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   Salvelinus fontinalis (fish)   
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    Taxonomic name: Salvelinus fontinalis (Mitchill, 1814)
    Synonyms: Baione fontinalis (Mitchill, 1814), Salmo canadensis Griffith & Smith, 1834, Salmo fontinalis Mitchill, 1814, Salmo hudsonicus Suckley, 1861, Salvelinus timagamiensis Henn & Rinckenbach 1925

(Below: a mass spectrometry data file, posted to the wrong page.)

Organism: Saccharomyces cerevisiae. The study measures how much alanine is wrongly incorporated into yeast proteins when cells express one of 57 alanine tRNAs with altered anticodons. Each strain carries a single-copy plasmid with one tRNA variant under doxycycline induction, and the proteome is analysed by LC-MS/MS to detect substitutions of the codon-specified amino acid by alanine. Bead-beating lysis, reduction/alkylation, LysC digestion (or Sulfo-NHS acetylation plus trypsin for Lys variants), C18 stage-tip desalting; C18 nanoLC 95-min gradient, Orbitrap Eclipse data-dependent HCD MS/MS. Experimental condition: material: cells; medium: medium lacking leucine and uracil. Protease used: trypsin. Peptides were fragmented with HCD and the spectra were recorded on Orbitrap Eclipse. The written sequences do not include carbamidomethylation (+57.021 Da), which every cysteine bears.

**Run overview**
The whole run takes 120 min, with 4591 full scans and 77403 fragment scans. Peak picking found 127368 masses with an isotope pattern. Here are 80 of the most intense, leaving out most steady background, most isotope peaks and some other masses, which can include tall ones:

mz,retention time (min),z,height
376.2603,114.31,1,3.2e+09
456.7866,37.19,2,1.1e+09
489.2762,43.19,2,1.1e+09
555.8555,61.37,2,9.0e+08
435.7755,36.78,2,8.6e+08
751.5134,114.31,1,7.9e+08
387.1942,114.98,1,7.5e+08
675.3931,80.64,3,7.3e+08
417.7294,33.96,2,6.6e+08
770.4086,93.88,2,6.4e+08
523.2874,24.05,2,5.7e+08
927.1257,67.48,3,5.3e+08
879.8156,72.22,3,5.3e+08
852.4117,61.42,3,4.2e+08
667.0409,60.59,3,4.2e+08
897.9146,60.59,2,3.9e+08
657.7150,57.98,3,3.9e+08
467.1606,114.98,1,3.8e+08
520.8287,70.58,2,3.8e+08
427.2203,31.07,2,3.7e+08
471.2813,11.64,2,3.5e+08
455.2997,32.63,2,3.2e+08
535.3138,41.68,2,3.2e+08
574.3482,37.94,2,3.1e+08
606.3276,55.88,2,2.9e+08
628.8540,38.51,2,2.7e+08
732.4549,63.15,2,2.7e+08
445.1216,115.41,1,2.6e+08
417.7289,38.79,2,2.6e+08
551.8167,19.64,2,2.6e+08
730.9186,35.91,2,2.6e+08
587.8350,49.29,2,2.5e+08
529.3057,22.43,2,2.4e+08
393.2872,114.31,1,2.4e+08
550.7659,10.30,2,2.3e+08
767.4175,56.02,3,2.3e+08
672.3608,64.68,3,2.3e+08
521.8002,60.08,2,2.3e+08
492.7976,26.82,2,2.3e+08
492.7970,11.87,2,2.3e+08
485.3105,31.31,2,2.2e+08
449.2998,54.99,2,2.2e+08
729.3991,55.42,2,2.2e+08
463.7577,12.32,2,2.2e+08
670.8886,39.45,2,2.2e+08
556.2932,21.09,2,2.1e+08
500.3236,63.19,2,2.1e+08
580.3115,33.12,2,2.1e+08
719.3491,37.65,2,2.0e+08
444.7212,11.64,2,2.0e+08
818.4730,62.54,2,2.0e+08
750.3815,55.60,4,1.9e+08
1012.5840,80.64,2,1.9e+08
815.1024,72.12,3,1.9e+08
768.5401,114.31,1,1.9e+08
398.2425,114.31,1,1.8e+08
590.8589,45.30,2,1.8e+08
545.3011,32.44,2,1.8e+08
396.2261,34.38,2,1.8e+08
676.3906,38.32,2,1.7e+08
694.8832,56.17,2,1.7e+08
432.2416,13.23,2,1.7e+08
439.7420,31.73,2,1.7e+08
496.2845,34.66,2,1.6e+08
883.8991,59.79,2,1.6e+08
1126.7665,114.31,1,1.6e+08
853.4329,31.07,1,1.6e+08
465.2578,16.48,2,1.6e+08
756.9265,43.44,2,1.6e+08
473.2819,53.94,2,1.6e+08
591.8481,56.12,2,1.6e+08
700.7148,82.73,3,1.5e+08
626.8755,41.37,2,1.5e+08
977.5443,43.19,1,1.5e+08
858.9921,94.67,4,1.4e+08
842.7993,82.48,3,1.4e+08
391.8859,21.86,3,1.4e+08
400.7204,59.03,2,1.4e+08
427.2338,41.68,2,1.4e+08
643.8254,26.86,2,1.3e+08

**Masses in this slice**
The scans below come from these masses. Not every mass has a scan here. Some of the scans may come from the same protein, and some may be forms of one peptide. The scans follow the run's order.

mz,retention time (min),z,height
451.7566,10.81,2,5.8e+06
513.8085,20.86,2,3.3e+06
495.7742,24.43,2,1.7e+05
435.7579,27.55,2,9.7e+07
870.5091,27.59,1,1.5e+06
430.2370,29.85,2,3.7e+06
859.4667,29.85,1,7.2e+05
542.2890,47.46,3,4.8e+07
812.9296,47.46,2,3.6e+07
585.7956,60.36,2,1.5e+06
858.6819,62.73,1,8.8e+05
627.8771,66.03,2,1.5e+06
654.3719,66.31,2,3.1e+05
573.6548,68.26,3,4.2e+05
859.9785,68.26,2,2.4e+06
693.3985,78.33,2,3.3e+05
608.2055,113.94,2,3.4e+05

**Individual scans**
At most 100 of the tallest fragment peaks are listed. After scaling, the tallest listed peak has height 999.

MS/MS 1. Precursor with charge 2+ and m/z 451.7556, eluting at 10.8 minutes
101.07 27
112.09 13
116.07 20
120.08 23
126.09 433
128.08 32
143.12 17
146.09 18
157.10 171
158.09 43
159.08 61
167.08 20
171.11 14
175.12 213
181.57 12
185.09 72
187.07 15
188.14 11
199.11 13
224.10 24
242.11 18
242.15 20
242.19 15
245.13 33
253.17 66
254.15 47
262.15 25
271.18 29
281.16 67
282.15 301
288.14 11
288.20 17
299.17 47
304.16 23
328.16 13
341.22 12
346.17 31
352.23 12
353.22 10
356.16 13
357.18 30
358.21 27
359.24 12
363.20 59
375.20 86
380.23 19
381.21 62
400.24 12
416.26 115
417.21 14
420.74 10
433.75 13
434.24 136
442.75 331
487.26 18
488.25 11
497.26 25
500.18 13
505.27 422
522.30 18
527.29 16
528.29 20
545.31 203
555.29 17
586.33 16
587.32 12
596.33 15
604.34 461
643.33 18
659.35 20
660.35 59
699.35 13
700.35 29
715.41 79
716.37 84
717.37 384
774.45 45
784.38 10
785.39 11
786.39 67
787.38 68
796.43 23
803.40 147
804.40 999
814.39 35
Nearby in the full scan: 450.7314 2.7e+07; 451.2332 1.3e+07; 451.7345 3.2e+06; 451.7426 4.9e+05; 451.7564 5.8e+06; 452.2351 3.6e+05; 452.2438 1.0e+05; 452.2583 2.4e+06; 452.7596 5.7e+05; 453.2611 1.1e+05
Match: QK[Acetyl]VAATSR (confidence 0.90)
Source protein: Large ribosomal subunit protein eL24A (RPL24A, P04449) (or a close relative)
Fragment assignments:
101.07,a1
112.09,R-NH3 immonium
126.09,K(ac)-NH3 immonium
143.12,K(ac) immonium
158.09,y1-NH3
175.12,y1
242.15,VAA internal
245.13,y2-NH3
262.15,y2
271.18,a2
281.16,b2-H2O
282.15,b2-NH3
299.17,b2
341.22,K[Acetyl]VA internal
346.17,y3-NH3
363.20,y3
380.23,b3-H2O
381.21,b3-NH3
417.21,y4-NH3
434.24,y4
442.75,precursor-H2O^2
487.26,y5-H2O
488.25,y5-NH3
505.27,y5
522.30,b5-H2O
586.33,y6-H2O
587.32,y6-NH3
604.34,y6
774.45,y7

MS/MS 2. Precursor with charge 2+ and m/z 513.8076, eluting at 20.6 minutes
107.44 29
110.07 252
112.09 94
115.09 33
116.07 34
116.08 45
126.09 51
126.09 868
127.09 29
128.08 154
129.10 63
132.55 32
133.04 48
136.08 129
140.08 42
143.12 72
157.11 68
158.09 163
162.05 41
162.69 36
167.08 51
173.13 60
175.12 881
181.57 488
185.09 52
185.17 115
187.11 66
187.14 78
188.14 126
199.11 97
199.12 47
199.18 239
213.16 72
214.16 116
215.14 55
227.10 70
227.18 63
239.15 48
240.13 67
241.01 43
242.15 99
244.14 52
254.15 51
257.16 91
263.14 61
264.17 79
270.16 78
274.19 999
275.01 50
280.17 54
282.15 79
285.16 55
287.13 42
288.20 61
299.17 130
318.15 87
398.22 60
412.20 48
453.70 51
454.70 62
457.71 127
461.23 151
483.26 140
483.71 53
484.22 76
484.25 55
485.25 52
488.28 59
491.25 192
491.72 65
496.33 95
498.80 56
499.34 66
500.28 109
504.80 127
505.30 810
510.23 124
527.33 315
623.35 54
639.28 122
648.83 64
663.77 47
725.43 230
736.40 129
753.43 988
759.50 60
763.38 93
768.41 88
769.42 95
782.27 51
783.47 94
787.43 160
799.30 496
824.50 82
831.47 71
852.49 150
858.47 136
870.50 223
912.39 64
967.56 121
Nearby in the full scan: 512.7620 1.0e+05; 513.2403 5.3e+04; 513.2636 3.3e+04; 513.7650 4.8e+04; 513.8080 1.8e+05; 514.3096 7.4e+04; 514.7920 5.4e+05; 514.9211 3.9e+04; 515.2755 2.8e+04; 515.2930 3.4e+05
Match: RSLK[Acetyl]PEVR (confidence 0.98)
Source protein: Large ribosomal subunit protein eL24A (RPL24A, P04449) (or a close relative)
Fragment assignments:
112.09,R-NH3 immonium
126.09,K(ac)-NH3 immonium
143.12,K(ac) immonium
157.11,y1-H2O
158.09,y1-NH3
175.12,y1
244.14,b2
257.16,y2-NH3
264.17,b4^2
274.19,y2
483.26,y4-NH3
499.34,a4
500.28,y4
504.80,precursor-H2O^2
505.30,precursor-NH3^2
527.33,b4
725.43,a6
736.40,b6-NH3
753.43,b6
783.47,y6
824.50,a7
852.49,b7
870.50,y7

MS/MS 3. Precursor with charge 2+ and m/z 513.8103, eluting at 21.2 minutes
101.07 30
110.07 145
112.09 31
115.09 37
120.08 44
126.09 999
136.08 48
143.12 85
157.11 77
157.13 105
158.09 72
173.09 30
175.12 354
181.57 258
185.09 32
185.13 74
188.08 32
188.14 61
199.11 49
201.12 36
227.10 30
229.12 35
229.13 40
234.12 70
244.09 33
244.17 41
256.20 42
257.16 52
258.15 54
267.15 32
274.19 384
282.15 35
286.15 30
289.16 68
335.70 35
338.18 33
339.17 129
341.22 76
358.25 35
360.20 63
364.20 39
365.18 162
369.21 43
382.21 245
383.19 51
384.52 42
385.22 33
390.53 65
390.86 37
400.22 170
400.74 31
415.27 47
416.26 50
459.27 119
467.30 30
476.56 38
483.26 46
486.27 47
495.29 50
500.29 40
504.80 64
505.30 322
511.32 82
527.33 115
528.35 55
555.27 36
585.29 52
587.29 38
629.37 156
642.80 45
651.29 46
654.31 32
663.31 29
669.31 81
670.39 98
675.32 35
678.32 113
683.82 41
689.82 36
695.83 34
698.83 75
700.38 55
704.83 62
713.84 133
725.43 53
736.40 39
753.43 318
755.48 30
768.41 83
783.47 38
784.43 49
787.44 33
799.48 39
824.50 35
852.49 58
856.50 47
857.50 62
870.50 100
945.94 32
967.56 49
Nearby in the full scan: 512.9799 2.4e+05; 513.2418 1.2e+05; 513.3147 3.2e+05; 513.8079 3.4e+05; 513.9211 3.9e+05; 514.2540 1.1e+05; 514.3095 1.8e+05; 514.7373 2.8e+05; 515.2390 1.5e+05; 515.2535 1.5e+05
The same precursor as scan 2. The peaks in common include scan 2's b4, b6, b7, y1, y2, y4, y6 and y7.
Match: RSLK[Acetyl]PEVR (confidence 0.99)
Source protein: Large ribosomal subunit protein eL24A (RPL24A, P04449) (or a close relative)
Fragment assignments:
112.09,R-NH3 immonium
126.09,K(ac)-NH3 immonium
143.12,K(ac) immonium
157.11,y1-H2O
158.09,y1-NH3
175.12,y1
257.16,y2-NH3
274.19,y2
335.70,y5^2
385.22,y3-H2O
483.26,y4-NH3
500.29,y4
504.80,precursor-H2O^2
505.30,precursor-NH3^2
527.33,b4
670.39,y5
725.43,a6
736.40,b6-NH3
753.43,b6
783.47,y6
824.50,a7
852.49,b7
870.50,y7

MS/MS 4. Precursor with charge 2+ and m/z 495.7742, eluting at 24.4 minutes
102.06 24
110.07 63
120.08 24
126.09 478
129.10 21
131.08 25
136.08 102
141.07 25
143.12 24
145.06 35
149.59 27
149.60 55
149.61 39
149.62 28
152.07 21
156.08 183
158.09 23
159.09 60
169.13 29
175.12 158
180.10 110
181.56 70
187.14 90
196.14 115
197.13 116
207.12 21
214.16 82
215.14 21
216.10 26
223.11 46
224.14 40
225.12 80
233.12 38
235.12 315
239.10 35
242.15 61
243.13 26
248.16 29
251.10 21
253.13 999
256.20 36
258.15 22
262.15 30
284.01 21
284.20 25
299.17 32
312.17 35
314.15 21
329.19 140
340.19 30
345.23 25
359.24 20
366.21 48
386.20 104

Common names: Âait (Inuktitut-Canada), aanaatlik (Inuktitut-Newfoundland, Cananda), aanak (Inuktitut-Canada), American brook charr (English-Kenya), Amerikanischer bachsaibling (German-Germany), Amerikanischer saibling (German-Germany), Amerikanski goletz (Russian-Russian Federation), Amerikanskiy golets (Russian-Russian Federation), ana (Inuktitut-Newfoundland, Cananda), Âna (Inuktitut-Canada), anakleq (Inuktitut-Newfoundland, Cananda), anokik (Inuktitut-Canada), anuk (Inuktitut-Canada), aurora trout (English-Canada), azad mahi cheshmahi (Farsi-Iran), Bachsaibling (German-Germany, Switzerland), bäckröding (Swedish-Sweden), baiser (English-Newfoundland, Cananda), Beekforel (Afrikaans-South Africa), bekkeror (Norwegian-Norway), bekkerøye (Norwegian-Norway), breeder (English-Newfoundland, Cananda), bronforel (Dutch-Belgium, Netherlands), brook char (English-Ausralia, New Zealand), brook charr (English-Canada, South Africa, United Kingdom), brook trout (English-United States, United Kingdom, Canada, India, Kenya, Papua New Guinea), brookie (English-Canada, United States), char (English-United States), coaster (English-Canada), common brook trout (English-Canada), eastern brook trout (English-United States, Canada), eastern speckled trout (English-Canada), Elsässer saibling (German-Germany), fântânel (Romanian-Romania), giigaq (Alutiiq-Alaska, USA), humpbacked trout (English-Newfoundland, Cananda), i ha luk (Inuktitut-Newfoundland, Cananda), iqaluk (Inuktitut-Newfoundland, Cananda), iqaluk tasirsiutik (Inuktitut-Canada), kawamasu (Japanese-Japan), kaynak alabaligi (Turkish-Turkey), kildeorred (Danish-Netherlands), kildeørred (Danish-Denmark), lindableikja (Icelandic-Iceland), lord-fish (English-Newfoundland, Cananda), masamek (Cree-Canada), masamekos (Cree-Canada), masamekw (Cree-Canada), masumèk (Cree-Canada), mountain trout (English-Canada), mud trout (English-Canada), native trout (English-Canada), omble de fontaine (French-France, Canada), pastrav fântânel (Romanian-Romania), pataki szajbling (Hungarian-Hungary), pstrag zrodlany (Polish-Poland), puronieriä (Finnish-Finland), salmerino di fontaine (Italian-Switzerland), salmerino di fontana (Italian-Italy), salmerino di fonte (Italian-Italy), salter (English-United Kingdom), salvelino (Spanish-Spain), salvelinos (Greek-Greece), saumon de fontaine (French-France, Switzerland), sea trout (English-Canada), siven (Bulgarian-Bulgaria), siven americký (Czech-Czech Republic), sivon americký (Slovak-Slovakia), sivon potocny (Czech-Czech Republic), slob (English-Newfoundland, Cananda), speckled char (English-Canada, United Kingdom), speckled trout (English-United States, Canada, Kenya), specks (English-United States), squaretail (English-United States), square-tail (English-Canada), squaretailed trout (English-Canada), Tiegerfisch (German-Germany), trout (English-Newfoundland, Cananda), trucha de arroyo (Spanish-Spain, Mexico), truite (French-Canada), truite de mer (French-Canada), truite mouchetée (French-Canada), truta-das-fontes (Portuguese-Portugal), whitefin (English-United States)